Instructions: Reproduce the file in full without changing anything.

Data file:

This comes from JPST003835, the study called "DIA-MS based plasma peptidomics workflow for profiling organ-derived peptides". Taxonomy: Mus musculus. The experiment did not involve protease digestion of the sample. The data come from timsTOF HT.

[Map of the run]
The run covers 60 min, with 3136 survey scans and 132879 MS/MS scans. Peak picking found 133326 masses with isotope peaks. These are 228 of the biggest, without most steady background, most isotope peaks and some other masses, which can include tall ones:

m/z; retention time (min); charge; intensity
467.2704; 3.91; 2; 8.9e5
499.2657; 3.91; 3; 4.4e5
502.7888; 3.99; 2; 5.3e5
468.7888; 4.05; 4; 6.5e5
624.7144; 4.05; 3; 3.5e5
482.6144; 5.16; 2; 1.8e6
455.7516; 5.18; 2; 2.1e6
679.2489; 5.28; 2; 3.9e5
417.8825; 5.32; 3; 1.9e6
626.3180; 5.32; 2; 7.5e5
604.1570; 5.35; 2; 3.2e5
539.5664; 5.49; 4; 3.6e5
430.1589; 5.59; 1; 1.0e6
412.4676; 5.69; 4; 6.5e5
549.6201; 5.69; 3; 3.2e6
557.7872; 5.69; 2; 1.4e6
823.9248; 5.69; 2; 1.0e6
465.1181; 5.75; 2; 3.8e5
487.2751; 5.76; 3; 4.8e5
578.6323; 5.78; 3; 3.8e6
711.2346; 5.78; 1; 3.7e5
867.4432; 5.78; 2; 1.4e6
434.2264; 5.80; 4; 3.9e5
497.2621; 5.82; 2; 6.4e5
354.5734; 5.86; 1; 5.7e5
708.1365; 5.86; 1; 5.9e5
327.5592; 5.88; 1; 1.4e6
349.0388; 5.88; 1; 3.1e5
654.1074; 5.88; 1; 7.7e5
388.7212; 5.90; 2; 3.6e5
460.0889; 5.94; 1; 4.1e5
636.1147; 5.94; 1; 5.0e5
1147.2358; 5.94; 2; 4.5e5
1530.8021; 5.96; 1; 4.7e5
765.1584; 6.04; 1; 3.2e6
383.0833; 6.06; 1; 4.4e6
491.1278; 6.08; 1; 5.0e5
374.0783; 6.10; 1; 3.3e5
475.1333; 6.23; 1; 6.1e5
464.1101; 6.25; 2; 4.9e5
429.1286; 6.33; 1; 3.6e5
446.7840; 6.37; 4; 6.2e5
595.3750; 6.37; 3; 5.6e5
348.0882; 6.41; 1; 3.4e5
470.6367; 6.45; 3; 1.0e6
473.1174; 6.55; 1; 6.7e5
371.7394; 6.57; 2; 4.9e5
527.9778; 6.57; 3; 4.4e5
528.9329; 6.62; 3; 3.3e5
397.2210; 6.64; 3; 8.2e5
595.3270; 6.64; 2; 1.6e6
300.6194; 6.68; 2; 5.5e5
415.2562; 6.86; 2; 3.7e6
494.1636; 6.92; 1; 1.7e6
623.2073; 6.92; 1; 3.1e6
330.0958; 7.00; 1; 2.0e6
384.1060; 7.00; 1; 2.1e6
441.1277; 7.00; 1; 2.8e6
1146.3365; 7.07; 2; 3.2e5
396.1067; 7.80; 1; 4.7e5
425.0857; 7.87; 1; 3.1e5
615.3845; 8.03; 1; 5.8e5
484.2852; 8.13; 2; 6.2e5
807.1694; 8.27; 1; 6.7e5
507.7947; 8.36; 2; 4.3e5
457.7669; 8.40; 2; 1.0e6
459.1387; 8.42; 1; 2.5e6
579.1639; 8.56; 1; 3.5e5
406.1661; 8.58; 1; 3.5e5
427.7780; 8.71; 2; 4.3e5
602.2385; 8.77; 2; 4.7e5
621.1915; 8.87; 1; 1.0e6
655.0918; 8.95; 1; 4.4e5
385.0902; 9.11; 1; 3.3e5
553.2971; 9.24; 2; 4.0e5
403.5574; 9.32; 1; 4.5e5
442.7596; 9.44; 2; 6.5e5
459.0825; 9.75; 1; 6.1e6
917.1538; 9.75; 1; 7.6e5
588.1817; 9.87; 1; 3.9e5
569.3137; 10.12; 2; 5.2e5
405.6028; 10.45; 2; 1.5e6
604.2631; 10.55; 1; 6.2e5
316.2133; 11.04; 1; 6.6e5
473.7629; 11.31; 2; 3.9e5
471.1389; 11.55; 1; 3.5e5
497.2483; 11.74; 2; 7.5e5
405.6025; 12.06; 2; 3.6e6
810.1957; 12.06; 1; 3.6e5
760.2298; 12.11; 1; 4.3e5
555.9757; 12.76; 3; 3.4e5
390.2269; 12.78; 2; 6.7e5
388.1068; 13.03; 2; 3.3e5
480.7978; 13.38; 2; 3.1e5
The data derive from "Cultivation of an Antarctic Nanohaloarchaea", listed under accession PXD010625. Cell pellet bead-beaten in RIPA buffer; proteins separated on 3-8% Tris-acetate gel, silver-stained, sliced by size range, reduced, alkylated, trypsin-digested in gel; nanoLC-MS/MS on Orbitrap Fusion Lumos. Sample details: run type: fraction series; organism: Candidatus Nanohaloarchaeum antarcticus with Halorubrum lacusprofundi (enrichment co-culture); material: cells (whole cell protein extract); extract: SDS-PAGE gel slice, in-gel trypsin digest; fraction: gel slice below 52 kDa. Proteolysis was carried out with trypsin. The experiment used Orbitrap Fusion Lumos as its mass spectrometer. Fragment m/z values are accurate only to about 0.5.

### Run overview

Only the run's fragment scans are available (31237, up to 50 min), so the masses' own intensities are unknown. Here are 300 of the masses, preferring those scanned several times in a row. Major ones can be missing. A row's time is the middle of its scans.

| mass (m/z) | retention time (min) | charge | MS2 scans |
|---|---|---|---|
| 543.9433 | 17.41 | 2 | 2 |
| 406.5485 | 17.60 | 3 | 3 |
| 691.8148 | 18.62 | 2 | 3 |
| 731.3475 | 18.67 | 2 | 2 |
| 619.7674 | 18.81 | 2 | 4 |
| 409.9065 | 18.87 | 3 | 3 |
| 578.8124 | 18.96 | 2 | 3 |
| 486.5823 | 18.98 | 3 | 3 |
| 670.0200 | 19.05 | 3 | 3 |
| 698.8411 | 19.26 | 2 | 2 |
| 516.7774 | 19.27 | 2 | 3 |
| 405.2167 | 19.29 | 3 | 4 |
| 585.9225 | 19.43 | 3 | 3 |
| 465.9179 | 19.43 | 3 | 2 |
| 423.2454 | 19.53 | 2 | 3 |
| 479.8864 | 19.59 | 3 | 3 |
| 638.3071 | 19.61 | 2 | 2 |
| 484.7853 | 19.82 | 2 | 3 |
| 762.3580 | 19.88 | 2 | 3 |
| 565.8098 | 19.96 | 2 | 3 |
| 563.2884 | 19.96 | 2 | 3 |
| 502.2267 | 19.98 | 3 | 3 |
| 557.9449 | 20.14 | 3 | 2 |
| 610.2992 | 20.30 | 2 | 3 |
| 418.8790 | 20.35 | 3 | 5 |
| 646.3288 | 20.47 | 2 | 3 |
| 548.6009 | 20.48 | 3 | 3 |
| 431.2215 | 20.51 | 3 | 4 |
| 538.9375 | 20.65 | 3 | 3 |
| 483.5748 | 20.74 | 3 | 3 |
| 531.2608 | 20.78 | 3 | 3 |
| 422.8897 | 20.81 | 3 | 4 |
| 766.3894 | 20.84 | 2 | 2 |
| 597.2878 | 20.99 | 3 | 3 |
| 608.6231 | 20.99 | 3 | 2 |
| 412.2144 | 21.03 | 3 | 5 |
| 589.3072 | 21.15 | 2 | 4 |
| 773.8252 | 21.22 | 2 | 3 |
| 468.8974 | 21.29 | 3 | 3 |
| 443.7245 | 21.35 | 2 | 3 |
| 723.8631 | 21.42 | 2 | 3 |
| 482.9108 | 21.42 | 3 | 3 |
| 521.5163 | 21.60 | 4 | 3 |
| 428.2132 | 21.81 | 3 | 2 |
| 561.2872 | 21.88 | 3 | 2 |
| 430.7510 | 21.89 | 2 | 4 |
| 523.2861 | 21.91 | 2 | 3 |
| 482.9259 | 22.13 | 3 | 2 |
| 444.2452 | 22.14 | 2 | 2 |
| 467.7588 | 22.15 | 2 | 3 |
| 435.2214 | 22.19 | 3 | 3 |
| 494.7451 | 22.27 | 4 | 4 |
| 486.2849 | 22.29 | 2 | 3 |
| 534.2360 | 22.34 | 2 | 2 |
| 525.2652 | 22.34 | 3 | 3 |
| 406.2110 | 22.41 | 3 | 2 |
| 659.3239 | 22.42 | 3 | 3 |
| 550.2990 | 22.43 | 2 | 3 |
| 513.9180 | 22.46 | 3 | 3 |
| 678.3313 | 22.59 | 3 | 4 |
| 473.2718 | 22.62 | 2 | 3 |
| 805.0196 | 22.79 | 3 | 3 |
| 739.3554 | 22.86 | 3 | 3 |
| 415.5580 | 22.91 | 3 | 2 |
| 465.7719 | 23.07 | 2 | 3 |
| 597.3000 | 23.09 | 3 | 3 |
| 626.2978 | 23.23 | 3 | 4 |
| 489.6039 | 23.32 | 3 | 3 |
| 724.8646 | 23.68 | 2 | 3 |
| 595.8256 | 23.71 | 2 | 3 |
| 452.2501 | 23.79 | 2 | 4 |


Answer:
This comes from JPST003835, the study called "DIA-MS based plasma peptidomics workflow for profiling organ-derived peptides". Taxonomy: Mus musculus. The experiment did not involve protease digestion of the sample. The data come from timsTOF HT.

[Map of the run]
The run covers 60 min, with 3136 survey scans and 132879 MS/MS scans. Peak picking found 133326 masses with isotope peaks. These are 228 of the biggest, without most steady background, most isotope peaks and some other masses, which can include tall ones:

m/z; retention time (min); charge; intensity
467.2704; 3.91; 2; 8.9e5
499.2657; 3.91; 3; 4.4e5
502.7888; 3.99; 2; 5.3e5
468.7888; 4.05; 4; 6.5e5
624.7144; 4.05; 3; 3.5e5
482.6144; 5.16; 2; 1.8e6
455.7516; 5.18; 2; 2.1e6
679.2489; 5.28; 2; 3.9e5
417.8825; 5.32; 3; 1.9e6
626.3180; 5.32; 2; 7.5e5
604.1570; 5.35; 2; 3.2e5
539.5664; 5.49; 4; 3.6e5
430.1589; 5.59; 1; 1.0e6
412.4676; 5.69; 4; 6.5e5
549.6201; 5.69; 3; 3.2e6
557.7872; 5.69; 2; 1.4e6
823.9248; 5.69; 2; 1.0e6
465.1181; 5.75; 2; 3.8e5
487.2751; 5.76; 3; 4.8e5
578.6323; 5.78; 3; 3.8e6
711.2346; 5.78; 1; 3.7e5
867.4432; 5.78; 2; 1.4e6
434.2264; 5.80; 4; 3.9e5
497.2621; 5.82; 2; 6.4e5
354.5734; 5.86; 1; 5.7e5
708.1365; 5.86; 1; 5.9e5
327.5592; 5.88; 1; 1.4e6
349.0388; 5.88; 1; 3.1e5
654.1074; 5.88; 1; 7.7e5
388.7212; 5.90; 2; 3.6e5
460.0889; 5.94; 1; 4.1e5
636.1147; 5.94; 1; 5.0e5
1147.2358; 5.94; 2; 4.5e5
1530.8021; 5.96; 1; 4.7e5
765.1584; 6.04; 1; 3.2e6
383.0833; 6.06; 1; 4.4e6
491.1278; 6.08; 1; 5.0e5
374.0783; 6.10; 1; 3.3e5
475.1333; 6.23; 1; 6.1e5
464.1101; 6.25; 2; 4.9e5
429.1286; 6.33; 1; 3.6e5
446.7840; 6.37; 4; 6.2e5
595.3750; 6.37; 3; 5.6e5
348.0882; 6.41; 1; 3.4e5
470.6367; 6.45; 3; 1.0e6
473.1174; 6.55; 1; 6.7e5
371.7394; 6.57; 2; 4.9e5
527.9778; 6.57; 3; 4.4e5
528.9329; 6.62; 3; 3.3e5
397.2210; 6.64; 3; 8.2e5
595.3270; 6.64; 2; 1.6e6
300.6194; 6.68; 2; 5.5e5
415.2562; 6.86; 2; 3.7e6
494.1636; 6.92; 1; 1.7e6
623.2073; 6.92; 1; 3.1e6
330.0958; 7.00; 1; 2.0e6
384.1060; 7.00; 1; 2.1e6
441.1277; 7.00; 1; 2.8e6
1146.3365; 7.07; 2; 3.2e5
396.1067; 7.80; 1; 4.7e5
425.0857; 7.87; 1; 3.1e5
615.3845; 8.03; 1; 5.8e5
484.2852; 8.13; 2; 6.2e5
807.1694; 8.27; 1; 6.7e5
507.7947; 8.36; 2; 4.3e5
457.7669; 8.40; 2; 1.0e6
459.1387; 8.42; 1; 2.5e6
579.1639; 8.56; 1; 3.5e5
406.1661; 8.58; 1; 3.5e5
427.7780; 8.71; 2; 4.3e5
602.2385; 8.77; 2; 4.7e5
621.1915; 8.87; 1; 1.0e6
655.0918; 8.95; 1; 4.4e5
385.0902; 9.11; 1; 3.3e5
553.2971; 9.24; 2; 4.0e5
403.5574; 9.32; 1; 4.5e5
442.7596; 9.44; 2; 6.5e5
459.0825; 9.75; 1; 6.1e6
917.1538; 9.75; 1; 7.6e5
588.1817; 9.87; 1; 3.9e5
569.3137; 10.12; 2; 5.2e5
405.6028; 10.45; 2; 1.5e6
604.2631; 10.55; 1; 6.2e5
316.2133; 11.04; 1; 6.6e5
473.7629; 11.31; 2; 3.9e5
471.1389; 11.55; 1; 3.5e5
497.2483; 11.74; 2; 7.5e5
405.6025; 12.06; 2; 3.6e6
810.1957; 12.06; 1; 3.6e5
760.2298; 12.11; 1; 4.3e5
555.9757; 12.76; 3; 3.4e5
390.2269; 12.78; 2; 6.7e5
388.1068; 13.03; 2; 3.3e5
480.7978; 13.38; 2; 3.1e5
The data derive from "Cultivation of an Antarctic Nanohaloarchaea", listed under accession PXD010625. Cell pellet bead-beaten in RIPA buffer; proteins separated on 3-8% Tris-acetate gel, silver-stained, sliced by size range, reduced, alkylated, trypsin-digested in gel; nanoLC-MS/MS on Orbitrap Fusion Lumos. Sample details: run type: fraction series; organism: Candidatus Nanohaloarchaeum antarcticus with Halorubrum lacusprofundi (enrichment co-culture); material: cells (whole cell protein extract); extract: SDS-PAGE gel slice, in-gel trypsin digest; fraction: gel slice below 52 kDa. Proteolysis was carried out with trypsin. The experiment used Orbitrap Fusion Lumos as its mass spectrometer. Fragment m/z values are accurate only to about 0.5.

### Run overview

Only the run's fragment scans are available (31237, up to 50 min), so the masses' own intensities are unknown. Here are 300 of the masses, preferring those scanned several times in a row. Major ones can be missing. A row's time is the middle of its scans.

| mass (m/z) | retention time (min) | charge | MS2 scans |
|---|---|---|---|
| 543.9433 | 17.41 | 2 | 2 |
| 406.5485 | 17.60 | 3 | 3 |
| 691.8148 | 18.62 | 2 | 3 |
| 731.3475 | 18.67 | 2 | 2 |
| 619.7674 | 18.81 | 2 | 4 |
| 409.9065 | 18.87 | 3 | 3 |
| 578.8124 | 18.96 | 2 | 3 |
| 486.5823 | 18.98 | 3 | 3 |
| 670.0200 | 19.05 | 3 | 3 |
| 698.8411 | 19.26 | 2 | 2 |
| 516.7774 | 19.27 | 2 | 3 |
| 405.2167 | 19.29 | 3 | 4 |
| 585.9225 | 19.43 | 3 | 3 |
| 465.9179 | 19.43 | 3 | 2 |
| 423.2454 | 19.53 | 2 | 3 |
| 479.8864 | 19.59 | 3 | 3 |
| 638.3071 | 19.61 | 2 | 2 |
| 484.7853 | 19.82 | 2 | 3 |
| 762.3580 | 19.88 | 2 | 3 |
| 565.8098 | 19.96 | 2 | 3 |
| 563.2884 | 19.96 | 2 | 3 |
| 502.2267 | 19.98 | 3 | 3 |
| 557.9449 | 20.14 | 3 | 2 |
| 610.2992 | 20.30 | 2 | 3 |
| 418.8790 | 20.35 | 3 | 5 |
| 646.3288 | 20.47 | 2 | 3 |
| 548.6009 | 20.48 | 3 | 3 |
| 431.2215 | 20.51 | 3 | 4 |
| 538.9375 | 20.65 | 3 | 3 |
| 483.5748 | 20.74 | 3 | 3 |
| 531.2608 | 20.78 | 3 | 3 |
| 422.8897 | 20.81 | 3 | 4 |
| 766.3894 | 20.84 | 2 | 2 |
| 597.2878 | 20.99 | 3 | 3 |
| 608.6231 | 20.99 | 3 | 2 |
| 412.2144 | 21.03 | 3 | 5 |
| 589.3072 | 21.15 | 2 | 4 |
| 773.8252 | 21.22 | 2 | 3 |
| 468.8974 | 21.29 | 3 | 3 |
| 443.7245 | 21.35 | 2 | 3 |
| 723.8631 | 21.42 | 2 | 3 |
| 482.9108 | 21.42 | 3 | 3 |
| 521.5163 | 21.60 | 4 | 3 |
| 428.2132 | 21.81 | 3 | 2 |
| 561.2872 | 21.88 | 3 | 2 |
| 430.7510 | 21.89 | 2 | 4 |
| 523.2861 | 21.91 | 2 | 3 |
| 482.9259 | 22.13 | 3 | 2 |
| 444.2452 | 22.14 | 2 | 2 |
| 467.7588 | 22.15 | 2 | 3 |
| 435.2214 | 22.19 | 3 | 3 |
| 494.7451 | 22.27 | 4 | 4 |
| 486.2849 | 22.29 | 2 | 3 |
| 534.2360 | 22.34 | 2 | 2 |
| 525.2652 | 22.34 | 3 | 3 |
| 406.2110 | 22.41 | 3 | 2 |
| 659.3239 | 22.42 | 3 | 3 |
| 550.2990 | 22.43 | 2 | 3 |
| 513.9180 | 22.46 | 3 | 3 |
| 678.3313 | 22.59 | 3 | 4 |
| 473.2718 | 22.62 | 2 | 3 |
| 805.0196 | 22.79 | 3 | 3 |
| 739.3554 | 22.86 | 3 | 3 |
| 415.5580 | 22.91 | 3 | 2 |
| 465.7719 | 23.07 | 2 | 3 |
| 597.3000 | 23.09 | 3 | 3 |
| 626.2978 | 23.23 | 3 | 4 |
| 489.6039 | 23.32 | 3 | 3 |
| 724.8646 | 23.68 | 2 | 3 |
| 595.8256 | 23.71 | 2 | 3 |
| 452.2501 | 23.79 | 2 | 4 |